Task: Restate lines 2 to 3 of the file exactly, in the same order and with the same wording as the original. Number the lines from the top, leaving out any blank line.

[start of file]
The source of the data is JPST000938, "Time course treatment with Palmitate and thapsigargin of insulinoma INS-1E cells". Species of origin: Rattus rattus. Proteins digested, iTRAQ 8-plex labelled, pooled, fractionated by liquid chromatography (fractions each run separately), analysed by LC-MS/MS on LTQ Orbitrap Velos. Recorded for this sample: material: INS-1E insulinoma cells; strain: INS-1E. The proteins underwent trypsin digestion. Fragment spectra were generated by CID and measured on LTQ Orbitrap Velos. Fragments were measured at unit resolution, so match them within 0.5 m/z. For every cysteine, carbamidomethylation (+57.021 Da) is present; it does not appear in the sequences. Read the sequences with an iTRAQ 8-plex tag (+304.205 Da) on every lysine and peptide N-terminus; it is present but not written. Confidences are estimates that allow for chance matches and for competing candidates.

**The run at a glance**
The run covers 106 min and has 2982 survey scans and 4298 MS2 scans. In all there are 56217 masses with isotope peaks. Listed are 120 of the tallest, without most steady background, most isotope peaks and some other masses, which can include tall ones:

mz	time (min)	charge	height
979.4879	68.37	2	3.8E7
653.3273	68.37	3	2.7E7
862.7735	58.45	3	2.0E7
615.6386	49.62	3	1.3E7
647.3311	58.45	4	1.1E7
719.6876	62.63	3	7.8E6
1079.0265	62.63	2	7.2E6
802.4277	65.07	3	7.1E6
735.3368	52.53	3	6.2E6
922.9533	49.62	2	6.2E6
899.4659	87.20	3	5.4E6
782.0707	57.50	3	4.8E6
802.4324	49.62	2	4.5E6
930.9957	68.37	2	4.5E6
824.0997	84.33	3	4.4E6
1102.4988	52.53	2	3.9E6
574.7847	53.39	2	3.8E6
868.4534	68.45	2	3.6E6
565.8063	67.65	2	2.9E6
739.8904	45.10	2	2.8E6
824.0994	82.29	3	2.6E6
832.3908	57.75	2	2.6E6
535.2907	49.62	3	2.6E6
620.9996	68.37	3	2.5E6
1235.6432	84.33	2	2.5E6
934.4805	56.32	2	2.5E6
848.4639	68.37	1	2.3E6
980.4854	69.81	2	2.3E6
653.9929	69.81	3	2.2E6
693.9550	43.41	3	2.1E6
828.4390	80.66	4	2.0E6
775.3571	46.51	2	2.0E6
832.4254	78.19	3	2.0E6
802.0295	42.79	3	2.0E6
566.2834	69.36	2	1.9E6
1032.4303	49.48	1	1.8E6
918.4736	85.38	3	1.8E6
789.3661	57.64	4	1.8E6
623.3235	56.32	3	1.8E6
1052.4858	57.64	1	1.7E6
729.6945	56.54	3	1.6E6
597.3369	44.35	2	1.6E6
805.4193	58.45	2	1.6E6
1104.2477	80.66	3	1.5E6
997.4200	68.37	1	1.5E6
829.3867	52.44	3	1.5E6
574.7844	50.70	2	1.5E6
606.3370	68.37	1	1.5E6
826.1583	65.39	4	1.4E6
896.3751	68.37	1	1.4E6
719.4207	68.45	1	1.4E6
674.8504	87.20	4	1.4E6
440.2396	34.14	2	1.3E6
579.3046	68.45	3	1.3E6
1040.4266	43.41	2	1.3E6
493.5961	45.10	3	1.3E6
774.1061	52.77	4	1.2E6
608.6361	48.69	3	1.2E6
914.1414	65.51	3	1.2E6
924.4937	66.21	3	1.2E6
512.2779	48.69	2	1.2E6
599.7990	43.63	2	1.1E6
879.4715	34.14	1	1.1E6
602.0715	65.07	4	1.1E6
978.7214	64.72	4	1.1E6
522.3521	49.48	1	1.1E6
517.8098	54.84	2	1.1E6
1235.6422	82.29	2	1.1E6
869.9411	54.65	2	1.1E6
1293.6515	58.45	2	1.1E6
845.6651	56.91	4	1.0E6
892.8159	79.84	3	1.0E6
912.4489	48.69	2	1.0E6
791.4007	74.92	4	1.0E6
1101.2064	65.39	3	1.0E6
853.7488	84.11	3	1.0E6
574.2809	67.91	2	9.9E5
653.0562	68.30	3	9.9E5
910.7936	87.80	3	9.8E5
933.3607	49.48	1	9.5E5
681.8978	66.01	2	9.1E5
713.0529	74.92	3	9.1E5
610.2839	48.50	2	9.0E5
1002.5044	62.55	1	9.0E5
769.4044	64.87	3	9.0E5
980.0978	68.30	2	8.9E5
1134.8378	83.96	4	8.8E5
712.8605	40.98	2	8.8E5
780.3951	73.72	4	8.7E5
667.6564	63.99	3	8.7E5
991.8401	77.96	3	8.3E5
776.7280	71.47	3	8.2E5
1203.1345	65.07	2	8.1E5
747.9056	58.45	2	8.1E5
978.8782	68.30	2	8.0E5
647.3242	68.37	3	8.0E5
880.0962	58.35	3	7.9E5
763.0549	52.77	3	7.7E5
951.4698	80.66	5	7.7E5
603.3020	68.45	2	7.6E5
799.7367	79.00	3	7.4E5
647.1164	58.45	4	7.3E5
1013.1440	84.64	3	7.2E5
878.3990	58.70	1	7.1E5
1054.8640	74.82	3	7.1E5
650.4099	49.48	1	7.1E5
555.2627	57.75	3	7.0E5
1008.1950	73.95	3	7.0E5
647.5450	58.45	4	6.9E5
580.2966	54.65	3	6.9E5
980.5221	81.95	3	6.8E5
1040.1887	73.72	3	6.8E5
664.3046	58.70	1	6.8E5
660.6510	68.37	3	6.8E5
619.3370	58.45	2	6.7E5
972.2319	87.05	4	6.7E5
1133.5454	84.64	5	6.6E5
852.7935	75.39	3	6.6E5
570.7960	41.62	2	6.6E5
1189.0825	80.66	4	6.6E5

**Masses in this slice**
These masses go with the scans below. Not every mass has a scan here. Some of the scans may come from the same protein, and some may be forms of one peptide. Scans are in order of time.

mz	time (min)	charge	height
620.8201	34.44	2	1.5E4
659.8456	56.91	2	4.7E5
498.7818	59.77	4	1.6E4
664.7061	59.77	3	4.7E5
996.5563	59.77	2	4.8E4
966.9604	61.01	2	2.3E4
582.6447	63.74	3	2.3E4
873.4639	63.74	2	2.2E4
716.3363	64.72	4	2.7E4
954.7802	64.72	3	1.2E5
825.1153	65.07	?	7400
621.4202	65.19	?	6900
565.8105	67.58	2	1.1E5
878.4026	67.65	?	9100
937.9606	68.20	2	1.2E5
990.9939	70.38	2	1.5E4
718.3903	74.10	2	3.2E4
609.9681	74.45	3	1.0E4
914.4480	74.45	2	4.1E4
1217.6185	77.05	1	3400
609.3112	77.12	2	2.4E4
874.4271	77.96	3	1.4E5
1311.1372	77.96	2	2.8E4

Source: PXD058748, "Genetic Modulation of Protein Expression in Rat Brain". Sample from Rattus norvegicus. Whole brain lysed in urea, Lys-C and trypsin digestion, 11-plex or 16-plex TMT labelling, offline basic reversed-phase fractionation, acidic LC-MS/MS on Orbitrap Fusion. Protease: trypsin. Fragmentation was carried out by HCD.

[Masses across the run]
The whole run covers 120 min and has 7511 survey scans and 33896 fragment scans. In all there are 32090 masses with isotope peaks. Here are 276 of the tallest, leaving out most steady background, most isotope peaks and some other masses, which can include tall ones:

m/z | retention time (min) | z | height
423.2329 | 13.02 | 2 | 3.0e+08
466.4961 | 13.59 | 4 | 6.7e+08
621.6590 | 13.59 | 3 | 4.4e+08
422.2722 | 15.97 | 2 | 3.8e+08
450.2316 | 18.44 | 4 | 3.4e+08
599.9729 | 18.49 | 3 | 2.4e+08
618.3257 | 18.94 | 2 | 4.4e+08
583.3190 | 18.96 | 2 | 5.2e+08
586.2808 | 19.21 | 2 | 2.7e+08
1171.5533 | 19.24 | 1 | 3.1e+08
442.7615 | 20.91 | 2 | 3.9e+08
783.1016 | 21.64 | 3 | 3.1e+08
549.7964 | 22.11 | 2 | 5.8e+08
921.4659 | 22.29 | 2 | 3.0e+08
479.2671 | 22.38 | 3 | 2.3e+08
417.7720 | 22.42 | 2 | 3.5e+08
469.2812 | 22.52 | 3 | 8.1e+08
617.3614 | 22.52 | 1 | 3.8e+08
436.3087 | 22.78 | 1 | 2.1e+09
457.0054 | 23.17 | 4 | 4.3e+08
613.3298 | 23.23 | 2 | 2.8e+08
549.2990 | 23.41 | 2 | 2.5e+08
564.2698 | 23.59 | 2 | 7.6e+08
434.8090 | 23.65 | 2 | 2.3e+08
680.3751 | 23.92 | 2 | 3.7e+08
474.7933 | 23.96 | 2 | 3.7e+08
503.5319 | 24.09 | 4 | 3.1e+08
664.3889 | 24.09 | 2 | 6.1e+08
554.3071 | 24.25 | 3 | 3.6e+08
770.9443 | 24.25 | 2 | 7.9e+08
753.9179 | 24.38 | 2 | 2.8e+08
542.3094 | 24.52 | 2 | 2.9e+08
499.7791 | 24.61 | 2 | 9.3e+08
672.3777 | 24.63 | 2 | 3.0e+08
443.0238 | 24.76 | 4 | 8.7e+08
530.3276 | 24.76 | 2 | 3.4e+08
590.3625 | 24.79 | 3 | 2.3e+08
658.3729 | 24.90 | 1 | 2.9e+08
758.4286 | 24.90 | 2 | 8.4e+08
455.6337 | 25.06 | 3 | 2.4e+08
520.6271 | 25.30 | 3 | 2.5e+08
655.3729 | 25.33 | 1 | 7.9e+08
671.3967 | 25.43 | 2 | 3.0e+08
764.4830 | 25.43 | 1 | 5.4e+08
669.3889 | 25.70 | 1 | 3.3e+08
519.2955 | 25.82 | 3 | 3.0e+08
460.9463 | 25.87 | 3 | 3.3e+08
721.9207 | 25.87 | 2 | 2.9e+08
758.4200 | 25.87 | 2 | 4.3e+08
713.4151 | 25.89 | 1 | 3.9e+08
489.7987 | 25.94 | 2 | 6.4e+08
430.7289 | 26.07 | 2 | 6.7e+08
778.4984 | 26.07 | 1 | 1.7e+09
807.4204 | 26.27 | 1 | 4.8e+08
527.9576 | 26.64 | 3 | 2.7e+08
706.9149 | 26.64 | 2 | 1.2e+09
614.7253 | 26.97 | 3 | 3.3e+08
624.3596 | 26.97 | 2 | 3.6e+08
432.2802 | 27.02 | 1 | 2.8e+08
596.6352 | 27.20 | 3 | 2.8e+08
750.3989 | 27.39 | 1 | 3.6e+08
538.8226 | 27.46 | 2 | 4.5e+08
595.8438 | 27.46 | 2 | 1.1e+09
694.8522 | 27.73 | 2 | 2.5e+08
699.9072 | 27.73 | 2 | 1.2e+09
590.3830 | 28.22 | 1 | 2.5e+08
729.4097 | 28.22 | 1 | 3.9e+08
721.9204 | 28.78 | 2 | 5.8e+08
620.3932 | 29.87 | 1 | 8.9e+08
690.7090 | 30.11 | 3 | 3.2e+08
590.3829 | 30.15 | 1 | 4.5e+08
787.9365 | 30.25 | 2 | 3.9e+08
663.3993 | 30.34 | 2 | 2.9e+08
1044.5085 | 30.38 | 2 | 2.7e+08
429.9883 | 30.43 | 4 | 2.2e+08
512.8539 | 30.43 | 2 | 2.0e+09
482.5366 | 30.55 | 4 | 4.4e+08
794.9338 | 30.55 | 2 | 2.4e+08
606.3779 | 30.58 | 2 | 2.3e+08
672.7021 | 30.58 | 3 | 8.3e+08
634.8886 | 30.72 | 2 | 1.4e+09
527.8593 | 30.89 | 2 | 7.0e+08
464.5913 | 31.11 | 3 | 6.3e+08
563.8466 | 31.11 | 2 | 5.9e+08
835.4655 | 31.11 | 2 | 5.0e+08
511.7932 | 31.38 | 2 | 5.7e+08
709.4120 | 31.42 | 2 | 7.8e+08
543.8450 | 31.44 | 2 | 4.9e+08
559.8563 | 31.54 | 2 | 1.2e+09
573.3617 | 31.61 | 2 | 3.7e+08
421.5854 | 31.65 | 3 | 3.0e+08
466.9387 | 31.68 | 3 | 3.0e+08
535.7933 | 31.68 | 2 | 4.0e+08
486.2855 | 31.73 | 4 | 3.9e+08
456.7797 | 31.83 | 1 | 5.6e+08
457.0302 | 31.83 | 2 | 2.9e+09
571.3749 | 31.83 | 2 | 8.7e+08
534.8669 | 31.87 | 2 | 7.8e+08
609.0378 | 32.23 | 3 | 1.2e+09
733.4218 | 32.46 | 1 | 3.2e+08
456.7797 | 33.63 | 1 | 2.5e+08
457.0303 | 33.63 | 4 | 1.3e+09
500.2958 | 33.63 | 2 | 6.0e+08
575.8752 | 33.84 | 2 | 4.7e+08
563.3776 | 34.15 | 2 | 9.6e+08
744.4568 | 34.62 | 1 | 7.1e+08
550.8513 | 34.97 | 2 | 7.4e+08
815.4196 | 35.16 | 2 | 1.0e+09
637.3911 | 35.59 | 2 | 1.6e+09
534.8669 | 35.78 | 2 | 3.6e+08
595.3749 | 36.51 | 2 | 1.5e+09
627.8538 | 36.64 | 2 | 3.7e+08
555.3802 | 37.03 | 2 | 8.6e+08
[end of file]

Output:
**The run at a glance**
The run covers 106 min and has 2982 survey scans and 4298 MS2 scans. In all there are 56217 masses with isotope peaks. Listed are 120 of the tallest, without most steady background, most isotope peaks and some other masses, which can include tall ones: